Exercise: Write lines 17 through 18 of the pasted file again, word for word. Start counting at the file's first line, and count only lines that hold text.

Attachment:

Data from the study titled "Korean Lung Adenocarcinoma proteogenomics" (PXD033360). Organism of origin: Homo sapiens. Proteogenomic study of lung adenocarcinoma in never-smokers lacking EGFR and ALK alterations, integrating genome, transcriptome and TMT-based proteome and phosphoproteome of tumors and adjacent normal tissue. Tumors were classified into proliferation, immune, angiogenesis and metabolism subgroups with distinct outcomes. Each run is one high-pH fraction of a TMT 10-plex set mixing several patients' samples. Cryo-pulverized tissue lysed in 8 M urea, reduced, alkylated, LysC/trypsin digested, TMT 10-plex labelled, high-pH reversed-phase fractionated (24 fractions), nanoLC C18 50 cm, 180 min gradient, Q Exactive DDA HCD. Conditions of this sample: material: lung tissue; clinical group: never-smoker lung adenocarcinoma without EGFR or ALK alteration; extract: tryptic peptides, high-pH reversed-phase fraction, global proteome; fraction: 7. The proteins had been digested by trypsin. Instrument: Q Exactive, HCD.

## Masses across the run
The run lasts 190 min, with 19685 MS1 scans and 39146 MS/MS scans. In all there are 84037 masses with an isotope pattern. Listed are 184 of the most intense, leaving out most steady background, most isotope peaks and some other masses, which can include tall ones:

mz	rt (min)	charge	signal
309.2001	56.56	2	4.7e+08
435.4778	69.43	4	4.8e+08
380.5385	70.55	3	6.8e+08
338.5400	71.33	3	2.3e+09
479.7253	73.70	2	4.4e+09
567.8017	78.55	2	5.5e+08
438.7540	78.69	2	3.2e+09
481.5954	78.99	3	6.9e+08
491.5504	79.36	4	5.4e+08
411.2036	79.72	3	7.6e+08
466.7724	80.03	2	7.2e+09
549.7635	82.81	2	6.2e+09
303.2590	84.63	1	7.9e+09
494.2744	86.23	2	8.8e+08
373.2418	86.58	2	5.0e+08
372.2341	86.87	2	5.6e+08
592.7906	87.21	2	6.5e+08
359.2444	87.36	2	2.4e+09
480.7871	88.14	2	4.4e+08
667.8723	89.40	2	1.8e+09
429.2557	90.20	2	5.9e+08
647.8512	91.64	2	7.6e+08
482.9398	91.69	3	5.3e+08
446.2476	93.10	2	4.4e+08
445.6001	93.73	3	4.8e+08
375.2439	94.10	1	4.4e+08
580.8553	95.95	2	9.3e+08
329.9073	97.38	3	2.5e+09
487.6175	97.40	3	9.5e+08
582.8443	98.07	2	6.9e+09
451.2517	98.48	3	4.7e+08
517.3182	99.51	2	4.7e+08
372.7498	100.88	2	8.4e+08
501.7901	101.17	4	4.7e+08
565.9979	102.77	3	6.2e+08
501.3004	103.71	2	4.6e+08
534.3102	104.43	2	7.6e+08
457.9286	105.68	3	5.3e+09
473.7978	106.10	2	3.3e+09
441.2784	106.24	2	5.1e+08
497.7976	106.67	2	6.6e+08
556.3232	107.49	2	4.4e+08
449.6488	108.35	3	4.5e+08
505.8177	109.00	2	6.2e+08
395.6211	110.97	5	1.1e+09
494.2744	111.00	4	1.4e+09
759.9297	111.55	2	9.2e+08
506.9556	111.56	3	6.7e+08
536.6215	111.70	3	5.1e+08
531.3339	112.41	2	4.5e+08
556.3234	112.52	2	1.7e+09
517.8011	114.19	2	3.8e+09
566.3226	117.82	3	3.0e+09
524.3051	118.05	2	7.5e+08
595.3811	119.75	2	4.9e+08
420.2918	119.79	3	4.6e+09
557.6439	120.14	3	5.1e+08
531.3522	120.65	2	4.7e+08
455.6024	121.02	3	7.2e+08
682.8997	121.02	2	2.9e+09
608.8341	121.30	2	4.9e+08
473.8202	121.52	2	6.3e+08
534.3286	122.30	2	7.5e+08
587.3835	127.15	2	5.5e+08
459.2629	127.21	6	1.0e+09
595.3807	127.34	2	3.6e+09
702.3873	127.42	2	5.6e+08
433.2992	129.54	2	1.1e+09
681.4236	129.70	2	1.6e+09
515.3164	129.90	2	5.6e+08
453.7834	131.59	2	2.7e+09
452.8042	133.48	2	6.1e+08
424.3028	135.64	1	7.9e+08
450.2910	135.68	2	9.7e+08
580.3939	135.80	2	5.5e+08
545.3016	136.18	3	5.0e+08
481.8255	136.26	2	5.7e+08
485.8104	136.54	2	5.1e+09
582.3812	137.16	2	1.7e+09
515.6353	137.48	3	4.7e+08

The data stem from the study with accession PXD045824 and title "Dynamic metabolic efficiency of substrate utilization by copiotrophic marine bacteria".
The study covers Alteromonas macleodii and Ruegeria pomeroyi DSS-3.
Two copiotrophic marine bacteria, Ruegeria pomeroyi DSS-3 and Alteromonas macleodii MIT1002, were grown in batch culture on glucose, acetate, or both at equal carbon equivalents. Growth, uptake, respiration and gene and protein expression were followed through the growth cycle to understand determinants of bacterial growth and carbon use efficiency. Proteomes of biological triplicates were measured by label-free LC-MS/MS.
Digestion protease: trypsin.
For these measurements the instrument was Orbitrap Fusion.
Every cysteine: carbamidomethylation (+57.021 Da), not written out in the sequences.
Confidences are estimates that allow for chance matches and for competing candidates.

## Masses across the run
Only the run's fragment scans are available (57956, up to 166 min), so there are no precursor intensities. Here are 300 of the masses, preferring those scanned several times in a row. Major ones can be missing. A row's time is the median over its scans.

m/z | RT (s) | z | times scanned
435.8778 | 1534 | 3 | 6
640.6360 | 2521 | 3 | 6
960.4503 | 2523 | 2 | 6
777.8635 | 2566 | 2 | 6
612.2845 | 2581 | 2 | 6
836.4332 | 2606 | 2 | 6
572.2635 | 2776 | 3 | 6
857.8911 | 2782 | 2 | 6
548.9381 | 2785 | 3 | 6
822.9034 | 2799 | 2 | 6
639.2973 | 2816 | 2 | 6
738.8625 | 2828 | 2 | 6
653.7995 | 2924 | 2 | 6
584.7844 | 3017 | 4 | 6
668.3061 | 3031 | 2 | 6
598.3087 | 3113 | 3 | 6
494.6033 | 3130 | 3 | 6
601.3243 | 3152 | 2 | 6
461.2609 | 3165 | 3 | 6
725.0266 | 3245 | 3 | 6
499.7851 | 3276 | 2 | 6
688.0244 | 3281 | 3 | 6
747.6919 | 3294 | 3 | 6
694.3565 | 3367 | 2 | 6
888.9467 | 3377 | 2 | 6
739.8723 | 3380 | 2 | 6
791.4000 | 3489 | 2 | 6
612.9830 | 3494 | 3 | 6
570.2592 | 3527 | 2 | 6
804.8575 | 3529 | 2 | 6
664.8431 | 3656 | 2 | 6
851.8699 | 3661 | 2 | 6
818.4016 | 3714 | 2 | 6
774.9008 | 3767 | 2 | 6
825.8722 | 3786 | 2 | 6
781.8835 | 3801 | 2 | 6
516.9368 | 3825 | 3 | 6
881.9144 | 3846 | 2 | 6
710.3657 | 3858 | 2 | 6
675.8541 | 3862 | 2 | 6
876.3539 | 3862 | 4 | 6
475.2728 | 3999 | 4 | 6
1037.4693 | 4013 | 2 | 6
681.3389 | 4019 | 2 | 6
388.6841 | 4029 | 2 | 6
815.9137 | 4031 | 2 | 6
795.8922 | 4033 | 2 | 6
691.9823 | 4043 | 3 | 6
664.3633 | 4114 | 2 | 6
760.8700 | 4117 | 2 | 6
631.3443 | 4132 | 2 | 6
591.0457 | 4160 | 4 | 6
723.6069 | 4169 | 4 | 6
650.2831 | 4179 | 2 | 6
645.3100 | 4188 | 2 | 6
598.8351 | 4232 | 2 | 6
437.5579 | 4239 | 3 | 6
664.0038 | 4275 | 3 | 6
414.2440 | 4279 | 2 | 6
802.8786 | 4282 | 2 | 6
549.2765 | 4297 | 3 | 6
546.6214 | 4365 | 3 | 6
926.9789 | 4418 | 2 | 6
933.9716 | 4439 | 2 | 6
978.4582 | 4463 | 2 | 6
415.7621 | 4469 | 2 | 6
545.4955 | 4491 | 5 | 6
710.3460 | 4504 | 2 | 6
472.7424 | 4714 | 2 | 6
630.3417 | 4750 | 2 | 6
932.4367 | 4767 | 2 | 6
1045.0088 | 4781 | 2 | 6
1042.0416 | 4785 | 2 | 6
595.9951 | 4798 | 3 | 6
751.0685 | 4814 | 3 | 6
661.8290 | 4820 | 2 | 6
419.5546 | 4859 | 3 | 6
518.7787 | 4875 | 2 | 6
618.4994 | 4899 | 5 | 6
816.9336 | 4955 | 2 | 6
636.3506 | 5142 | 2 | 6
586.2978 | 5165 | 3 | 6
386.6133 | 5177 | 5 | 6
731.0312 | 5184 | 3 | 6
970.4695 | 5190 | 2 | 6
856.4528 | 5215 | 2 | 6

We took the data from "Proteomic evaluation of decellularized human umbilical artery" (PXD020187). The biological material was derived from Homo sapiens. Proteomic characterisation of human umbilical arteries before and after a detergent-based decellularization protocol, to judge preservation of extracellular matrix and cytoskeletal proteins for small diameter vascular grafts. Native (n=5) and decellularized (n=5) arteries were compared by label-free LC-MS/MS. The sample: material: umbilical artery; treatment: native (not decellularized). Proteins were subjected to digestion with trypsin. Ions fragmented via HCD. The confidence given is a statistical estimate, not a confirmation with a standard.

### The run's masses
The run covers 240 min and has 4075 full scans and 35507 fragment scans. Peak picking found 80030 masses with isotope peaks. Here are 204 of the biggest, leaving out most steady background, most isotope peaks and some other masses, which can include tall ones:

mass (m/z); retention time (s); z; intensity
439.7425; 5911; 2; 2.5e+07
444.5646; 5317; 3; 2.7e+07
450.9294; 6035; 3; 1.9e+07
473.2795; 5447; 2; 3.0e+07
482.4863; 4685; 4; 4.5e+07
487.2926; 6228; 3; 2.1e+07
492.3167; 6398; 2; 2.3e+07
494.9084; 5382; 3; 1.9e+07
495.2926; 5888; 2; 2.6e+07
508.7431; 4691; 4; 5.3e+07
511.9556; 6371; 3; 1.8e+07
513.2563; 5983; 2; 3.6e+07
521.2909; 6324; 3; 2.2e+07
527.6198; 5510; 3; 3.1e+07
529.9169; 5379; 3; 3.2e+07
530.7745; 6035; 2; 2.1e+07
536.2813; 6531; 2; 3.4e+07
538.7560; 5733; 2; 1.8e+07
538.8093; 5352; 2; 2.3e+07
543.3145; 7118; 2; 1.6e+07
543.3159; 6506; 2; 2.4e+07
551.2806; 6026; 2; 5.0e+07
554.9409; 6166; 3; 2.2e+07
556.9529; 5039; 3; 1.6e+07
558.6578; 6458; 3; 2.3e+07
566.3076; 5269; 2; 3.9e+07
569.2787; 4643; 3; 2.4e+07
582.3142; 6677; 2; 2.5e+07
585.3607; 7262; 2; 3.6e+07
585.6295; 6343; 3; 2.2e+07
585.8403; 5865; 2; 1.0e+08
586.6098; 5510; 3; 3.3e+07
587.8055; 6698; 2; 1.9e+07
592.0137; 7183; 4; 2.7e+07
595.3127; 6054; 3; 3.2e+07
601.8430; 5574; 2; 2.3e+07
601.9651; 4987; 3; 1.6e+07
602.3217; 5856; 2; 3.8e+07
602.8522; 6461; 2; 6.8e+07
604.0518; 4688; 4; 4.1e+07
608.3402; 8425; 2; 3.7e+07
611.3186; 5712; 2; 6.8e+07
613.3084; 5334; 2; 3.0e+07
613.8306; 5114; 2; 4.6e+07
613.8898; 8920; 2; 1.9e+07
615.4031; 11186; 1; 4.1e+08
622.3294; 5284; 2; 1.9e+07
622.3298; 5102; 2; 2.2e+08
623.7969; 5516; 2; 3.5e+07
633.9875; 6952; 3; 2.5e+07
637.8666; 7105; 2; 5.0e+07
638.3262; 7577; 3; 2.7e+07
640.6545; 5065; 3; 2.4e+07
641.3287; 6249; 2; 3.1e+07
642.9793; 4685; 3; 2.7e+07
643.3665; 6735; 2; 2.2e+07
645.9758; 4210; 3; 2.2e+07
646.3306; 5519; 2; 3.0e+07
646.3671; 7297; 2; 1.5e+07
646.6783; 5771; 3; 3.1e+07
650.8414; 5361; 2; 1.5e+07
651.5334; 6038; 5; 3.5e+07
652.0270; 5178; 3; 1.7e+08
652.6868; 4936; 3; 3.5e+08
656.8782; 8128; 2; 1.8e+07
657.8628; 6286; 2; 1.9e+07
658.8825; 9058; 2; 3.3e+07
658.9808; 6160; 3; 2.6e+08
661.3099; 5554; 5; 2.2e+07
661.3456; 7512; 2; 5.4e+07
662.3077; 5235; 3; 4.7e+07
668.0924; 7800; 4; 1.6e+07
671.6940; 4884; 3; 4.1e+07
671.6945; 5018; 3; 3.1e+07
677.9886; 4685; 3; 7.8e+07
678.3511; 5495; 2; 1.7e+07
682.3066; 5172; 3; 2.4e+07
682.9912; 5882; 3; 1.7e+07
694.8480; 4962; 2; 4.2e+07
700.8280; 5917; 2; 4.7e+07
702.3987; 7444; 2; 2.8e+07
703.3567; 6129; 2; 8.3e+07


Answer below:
303.2590	84.63	1	7.9e+09
494.2744	86.23	2	8.8e+08